Grandfather agrees to testify in abuse case
PALMER - The adoptive grandfather of the five children at the center of a Matanuska-Susitna Borough child abuse case has been released from jail and will testify against his daughter and son-in-law, according to prosecutors.
George Long, 65, also was charged in the case but was released from jail Thursday. He suffered a heart attack during his three-month incarceration and received his freedom after agreeing to testify against his daughter and son-in-law, Sherry and Patrick Kelley, according to his attorney and court proceedings.
His wife, Shirley Long, 60, was released from jail in mid-November after she agreed to testify against the Kelleys.
State prosecutors accuse Sherry and Patrick Kelley of beating the children, confining them and delivering other punishments.
George Long was said to be involved in the abuse, according to court documents and accounts from a relative, who said he chained one boy around his neck and beat some of the children with a belt. He was charged with two counts of harassment. Assistant District Attorney Rachel Gernat said he inappropriately touched the older girls.
As part of the plea agreement, the state dropped assault charges against the Longs as well as harassment charges against George Long, said his attorney, John Pharr.
The Longs will appear in Palmer District Court on Dec. 30 to plead no contest to charges of failing to report a violent crime against a child, Pharr said.
POW man charged in Tennessee pot bust
KETCHIKAN - A Prince of Wales Island businessman has been arrested in Tennessee, accused of carrying 400 pounds of marijuana in his small airplane.
Allen Paul Richter, 64, owner of the Naukati Connection general store in Naukati Bay, was arrested Nov. 29 in Nashville after a search of his airplane, according to federal court documents.
Naukati Bay is a community of more than 100 on the west side of Prince of Wales Island.
Drug Enforcement Administration agents charged Richter under a federal law that prohibits possession with intent to distribute more than 100 kilograms - about 220 pounds - of marijuana.
Greg Peckinpaugh, a special agent for the federal agency, wrote in a criminal complaint memo that Customs and Border Protection agents in California tracked Richter's airplane on a flight from Phoenix to Nashville.
Customs agents notified the Nashville Police Department that they considered the Cessna T-210 airplane's flight pattern suspicious, Peckinpaugh wrote.
A federal grand jury indicted Richter on Dec. 1.
Assistant U.S. Attorney Paul O'Brien agreed to Richter's release on a $200,000 property bond to be secured by deeds of trust to his home and business in Naukati and rental properties in Homedale, Idaho.
Chief cleared in historical court
PUYALLUP INDIAN RESERVATION, Wash. - The school here is named for Chief Leschi, a 19th century leader of the Nisqually Tribe and a hero to area tribes who believe - with many historians - that he was wrongly convicted of one of Washington Territory's first murders.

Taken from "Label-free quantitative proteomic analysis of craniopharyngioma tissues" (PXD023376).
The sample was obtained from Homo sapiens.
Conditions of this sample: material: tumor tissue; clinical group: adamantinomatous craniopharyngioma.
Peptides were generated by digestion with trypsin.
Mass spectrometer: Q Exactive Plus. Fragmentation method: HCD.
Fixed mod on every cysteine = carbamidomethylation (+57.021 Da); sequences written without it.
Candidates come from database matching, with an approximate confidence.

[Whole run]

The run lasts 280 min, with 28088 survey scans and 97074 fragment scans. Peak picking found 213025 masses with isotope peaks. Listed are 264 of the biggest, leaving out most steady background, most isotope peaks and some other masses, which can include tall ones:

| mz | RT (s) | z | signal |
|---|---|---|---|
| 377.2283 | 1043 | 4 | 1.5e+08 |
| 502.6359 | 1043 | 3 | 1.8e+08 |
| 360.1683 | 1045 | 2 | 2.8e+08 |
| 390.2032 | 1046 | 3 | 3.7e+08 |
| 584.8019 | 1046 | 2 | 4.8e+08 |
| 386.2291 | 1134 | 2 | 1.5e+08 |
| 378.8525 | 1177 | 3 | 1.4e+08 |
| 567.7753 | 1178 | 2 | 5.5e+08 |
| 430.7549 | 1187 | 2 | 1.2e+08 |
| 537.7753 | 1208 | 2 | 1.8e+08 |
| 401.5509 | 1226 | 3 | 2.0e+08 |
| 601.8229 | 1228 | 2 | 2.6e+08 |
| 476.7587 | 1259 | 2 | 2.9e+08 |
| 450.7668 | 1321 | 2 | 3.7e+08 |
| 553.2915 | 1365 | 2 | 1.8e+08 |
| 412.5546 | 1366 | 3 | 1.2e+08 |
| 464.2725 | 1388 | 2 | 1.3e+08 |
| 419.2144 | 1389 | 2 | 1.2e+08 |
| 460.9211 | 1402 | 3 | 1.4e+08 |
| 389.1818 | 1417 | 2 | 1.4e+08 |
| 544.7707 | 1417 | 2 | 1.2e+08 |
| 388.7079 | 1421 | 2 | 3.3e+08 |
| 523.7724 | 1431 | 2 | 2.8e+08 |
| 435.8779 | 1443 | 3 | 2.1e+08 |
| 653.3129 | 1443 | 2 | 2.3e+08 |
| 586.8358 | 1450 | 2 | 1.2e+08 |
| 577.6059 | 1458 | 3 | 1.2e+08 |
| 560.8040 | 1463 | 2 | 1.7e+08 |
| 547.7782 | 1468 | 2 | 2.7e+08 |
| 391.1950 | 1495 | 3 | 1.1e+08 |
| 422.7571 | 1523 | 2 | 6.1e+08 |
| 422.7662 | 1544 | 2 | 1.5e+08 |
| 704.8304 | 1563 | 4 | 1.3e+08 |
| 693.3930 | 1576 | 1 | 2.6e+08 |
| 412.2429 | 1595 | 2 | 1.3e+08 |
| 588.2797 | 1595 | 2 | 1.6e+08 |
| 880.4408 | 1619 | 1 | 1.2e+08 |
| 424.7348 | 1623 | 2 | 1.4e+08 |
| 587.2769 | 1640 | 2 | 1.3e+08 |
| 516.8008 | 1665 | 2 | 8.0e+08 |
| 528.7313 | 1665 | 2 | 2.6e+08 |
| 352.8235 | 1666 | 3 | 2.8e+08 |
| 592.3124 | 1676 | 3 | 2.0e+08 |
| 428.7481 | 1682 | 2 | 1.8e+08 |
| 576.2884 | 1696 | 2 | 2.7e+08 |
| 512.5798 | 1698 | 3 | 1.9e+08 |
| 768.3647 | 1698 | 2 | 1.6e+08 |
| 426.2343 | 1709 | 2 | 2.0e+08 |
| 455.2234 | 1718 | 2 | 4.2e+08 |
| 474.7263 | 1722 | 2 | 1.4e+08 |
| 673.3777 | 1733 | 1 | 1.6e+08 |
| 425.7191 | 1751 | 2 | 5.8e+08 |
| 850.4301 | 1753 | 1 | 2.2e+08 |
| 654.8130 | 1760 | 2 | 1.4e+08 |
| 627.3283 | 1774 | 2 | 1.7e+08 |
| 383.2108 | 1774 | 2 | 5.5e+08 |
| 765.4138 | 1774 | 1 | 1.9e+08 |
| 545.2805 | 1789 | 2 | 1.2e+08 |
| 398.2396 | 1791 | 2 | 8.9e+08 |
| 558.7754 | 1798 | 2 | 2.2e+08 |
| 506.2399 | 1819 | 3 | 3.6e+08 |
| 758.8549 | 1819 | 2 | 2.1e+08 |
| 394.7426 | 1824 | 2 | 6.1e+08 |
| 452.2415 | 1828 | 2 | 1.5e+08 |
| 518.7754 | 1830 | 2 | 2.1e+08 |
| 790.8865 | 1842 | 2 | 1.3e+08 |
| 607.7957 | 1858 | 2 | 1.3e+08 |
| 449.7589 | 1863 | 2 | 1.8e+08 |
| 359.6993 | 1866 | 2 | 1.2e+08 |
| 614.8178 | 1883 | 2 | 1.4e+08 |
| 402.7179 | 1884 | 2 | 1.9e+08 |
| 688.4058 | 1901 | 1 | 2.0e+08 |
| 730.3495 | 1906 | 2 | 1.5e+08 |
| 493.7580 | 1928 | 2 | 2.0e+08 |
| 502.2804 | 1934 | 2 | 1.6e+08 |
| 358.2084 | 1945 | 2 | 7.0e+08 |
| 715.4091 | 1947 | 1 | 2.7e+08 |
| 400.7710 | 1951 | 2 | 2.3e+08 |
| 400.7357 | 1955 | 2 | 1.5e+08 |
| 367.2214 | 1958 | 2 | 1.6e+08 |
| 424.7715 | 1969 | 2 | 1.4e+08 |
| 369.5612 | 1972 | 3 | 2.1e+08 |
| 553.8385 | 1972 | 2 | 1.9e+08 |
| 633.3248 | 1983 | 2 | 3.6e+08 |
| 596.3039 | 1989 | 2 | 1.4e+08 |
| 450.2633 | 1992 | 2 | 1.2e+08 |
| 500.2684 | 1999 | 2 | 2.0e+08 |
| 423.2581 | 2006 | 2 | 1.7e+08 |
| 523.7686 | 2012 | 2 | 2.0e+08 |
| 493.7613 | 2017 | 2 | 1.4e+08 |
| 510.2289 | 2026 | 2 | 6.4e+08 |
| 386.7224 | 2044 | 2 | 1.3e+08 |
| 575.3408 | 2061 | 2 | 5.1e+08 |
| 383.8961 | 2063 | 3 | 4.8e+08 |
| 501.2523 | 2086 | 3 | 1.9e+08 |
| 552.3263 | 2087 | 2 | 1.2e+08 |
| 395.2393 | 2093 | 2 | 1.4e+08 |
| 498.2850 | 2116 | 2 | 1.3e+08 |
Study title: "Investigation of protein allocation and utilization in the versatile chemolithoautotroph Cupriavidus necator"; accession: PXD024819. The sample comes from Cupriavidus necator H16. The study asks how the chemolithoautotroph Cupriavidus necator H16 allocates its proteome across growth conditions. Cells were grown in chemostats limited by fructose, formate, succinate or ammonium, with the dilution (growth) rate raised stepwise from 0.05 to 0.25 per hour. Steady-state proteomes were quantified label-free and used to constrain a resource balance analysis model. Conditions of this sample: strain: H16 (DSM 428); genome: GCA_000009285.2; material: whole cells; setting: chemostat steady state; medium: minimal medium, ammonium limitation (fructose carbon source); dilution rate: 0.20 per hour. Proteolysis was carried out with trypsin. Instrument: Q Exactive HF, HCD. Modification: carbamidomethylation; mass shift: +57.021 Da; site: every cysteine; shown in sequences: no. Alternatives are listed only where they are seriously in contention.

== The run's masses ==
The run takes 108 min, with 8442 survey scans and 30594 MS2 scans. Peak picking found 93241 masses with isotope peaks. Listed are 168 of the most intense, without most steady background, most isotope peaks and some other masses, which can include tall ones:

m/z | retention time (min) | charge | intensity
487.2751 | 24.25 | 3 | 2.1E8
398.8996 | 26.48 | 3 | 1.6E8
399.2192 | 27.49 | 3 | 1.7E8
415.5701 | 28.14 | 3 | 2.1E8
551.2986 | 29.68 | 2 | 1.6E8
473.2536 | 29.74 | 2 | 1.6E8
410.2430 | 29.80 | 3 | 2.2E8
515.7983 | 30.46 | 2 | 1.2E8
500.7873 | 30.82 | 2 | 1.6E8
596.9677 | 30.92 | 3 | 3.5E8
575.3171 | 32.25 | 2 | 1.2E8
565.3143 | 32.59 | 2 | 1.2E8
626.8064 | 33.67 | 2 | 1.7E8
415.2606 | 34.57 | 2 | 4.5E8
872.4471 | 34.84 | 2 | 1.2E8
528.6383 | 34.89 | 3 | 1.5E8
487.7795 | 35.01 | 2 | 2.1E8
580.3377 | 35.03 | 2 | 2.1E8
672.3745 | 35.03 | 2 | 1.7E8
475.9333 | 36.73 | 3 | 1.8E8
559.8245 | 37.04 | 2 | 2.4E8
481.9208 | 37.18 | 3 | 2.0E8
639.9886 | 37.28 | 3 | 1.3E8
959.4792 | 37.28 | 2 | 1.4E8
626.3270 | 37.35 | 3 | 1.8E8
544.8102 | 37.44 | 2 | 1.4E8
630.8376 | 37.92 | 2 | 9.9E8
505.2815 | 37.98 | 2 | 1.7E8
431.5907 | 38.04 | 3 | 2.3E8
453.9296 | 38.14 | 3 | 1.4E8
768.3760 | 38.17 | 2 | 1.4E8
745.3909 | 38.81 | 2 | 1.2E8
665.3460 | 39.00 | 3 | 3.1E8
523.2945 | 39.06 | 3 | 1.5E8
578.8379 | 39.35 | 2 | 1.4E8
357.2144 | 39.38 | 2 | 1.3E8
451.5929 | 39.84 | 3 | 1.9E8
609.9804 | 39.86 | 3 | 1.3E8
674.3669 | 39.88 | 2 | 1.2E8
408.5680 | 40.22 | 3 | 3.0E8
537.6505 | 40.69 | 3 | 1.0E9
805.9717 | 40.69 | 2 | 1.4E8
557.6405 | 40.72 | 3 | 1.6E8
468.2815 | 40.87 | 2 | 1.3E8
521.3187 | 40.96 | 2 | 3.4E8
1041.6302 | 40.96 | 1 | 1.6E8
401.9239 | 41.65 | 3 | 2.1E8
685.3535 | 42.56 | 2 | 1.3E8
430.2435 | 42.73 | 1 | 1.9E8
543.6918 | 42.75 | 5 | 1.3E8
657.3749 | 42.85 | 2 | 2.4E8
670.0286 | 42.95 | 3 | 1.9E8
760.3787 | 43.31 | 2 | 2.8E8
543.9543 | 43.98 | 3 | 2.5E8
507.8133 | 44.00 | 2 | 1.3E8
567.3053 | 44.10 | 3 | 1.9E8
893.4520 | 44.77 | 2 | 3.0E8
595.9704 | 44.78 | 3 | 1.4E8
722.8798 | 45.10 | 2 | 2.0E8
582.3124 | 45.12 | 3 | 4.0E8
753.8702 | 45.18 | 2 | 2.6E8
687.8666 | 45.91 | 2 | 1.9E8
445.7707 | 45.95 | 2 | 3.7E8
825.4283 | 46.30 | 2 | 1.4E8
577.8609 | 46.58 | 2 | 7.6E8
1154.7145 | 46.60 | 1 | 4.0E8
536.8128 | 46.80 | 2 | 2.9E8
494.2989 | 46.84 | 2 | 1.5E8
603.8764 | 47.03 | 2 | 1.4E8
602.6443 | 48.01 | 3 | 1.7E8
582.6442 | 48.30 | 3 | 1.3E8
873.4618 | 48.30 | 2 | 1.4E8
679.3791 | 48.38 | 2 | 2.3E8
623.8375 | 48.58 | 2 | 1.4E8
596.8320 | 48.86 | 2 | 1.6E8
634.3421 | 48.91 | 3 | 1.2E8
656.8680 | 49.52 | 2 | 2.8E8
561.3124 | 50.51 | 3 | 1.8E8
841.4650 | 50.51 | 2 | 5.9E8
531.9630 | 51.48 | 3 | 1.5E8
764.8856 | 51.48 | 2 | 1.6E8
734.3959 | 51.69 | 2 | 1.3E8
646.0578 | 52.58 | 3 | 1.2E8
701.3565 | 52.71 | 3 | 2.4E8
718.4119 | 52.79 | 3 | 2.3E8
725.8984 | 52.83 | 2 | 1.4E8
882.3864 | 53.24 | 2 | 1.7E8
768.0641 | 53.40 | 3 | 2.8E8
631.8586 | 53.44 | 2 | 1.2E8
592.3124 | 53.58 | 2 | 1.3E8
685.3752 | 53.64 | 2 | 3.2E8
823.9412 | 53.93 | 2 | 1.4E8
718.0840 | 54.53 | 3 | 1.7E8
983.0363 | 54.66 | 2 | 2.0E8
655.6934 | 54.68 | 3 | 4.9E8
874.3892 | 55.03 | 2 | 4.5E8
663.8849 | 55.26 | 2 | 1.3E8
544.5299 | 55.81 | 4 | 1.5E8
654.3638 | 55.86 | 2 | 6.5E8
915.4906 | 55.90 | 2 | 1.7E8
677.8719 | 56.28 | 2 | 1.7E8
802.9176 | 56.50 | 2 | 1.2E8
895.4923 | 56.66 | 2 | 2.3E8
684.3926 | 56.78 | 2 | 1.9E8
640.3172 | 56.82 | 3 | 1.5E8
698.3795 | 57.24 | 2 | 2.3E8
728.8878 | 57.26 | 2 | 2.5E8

Leschi is buried here, his remains moved in 1917 when his grave on Nisqually land became part of the Army's Fort Lewis. The granite marker says he was "judicially murdered" on Feb. 19, 1858 - hanged after his conviction in the death of a white soldier.
On Friday, he was exonerated by a special "Historical Court of Justice" that met at the state history museum in nearby Tacoma to hear testimony from historians and tribal members. The unanimous verdict by a panel of seven judges isn't binding in any legal sense.
But it was cause for celebration nonetheless.
On Thursday, as 21st century students gathered here for an assembly to hear about his case, some danced, drummed and sang to welcome visitors and mark the occasion.
"I cried as I heard you singing," Puyallup elder and longtime tribal activist Ramona Bennett told them. She said she heard the echo of those who gathered 146 years ago at Fort Steilacoom on south Puget Sound, where Leschi was imprisoned, to show support with songs and prayers. "Some of those were even the same songs," she said.
"But there was no pity," Bennett said.
Regents give support to nonunion pay increase
FAIRBANKS - Nonunion employees of the University of Alaska will be in line for annual cost-of-living increases under a policy adopted by the Board of Regents.
The policy adopted at meetings Wednesday and Thursday will affect about 3,200 university workers statewide.
In past years, cost-of-living increases were added to salaries at the discretion of the regents.
Jim Johnsen, UA's vice president for faculty and staff relations, said there have been three increases in the last five years. The new policy will award increases of up to 2 percent a year, based on increases in Anchorage's consumer price index.
The increase for 2004-5 will be a flat 2 percent, which Johnsen said will cost $2 million. The Anchorage CPI has averaged 2.1 percent over the last decade and has risen more than 2 percent in five of the last 10 years.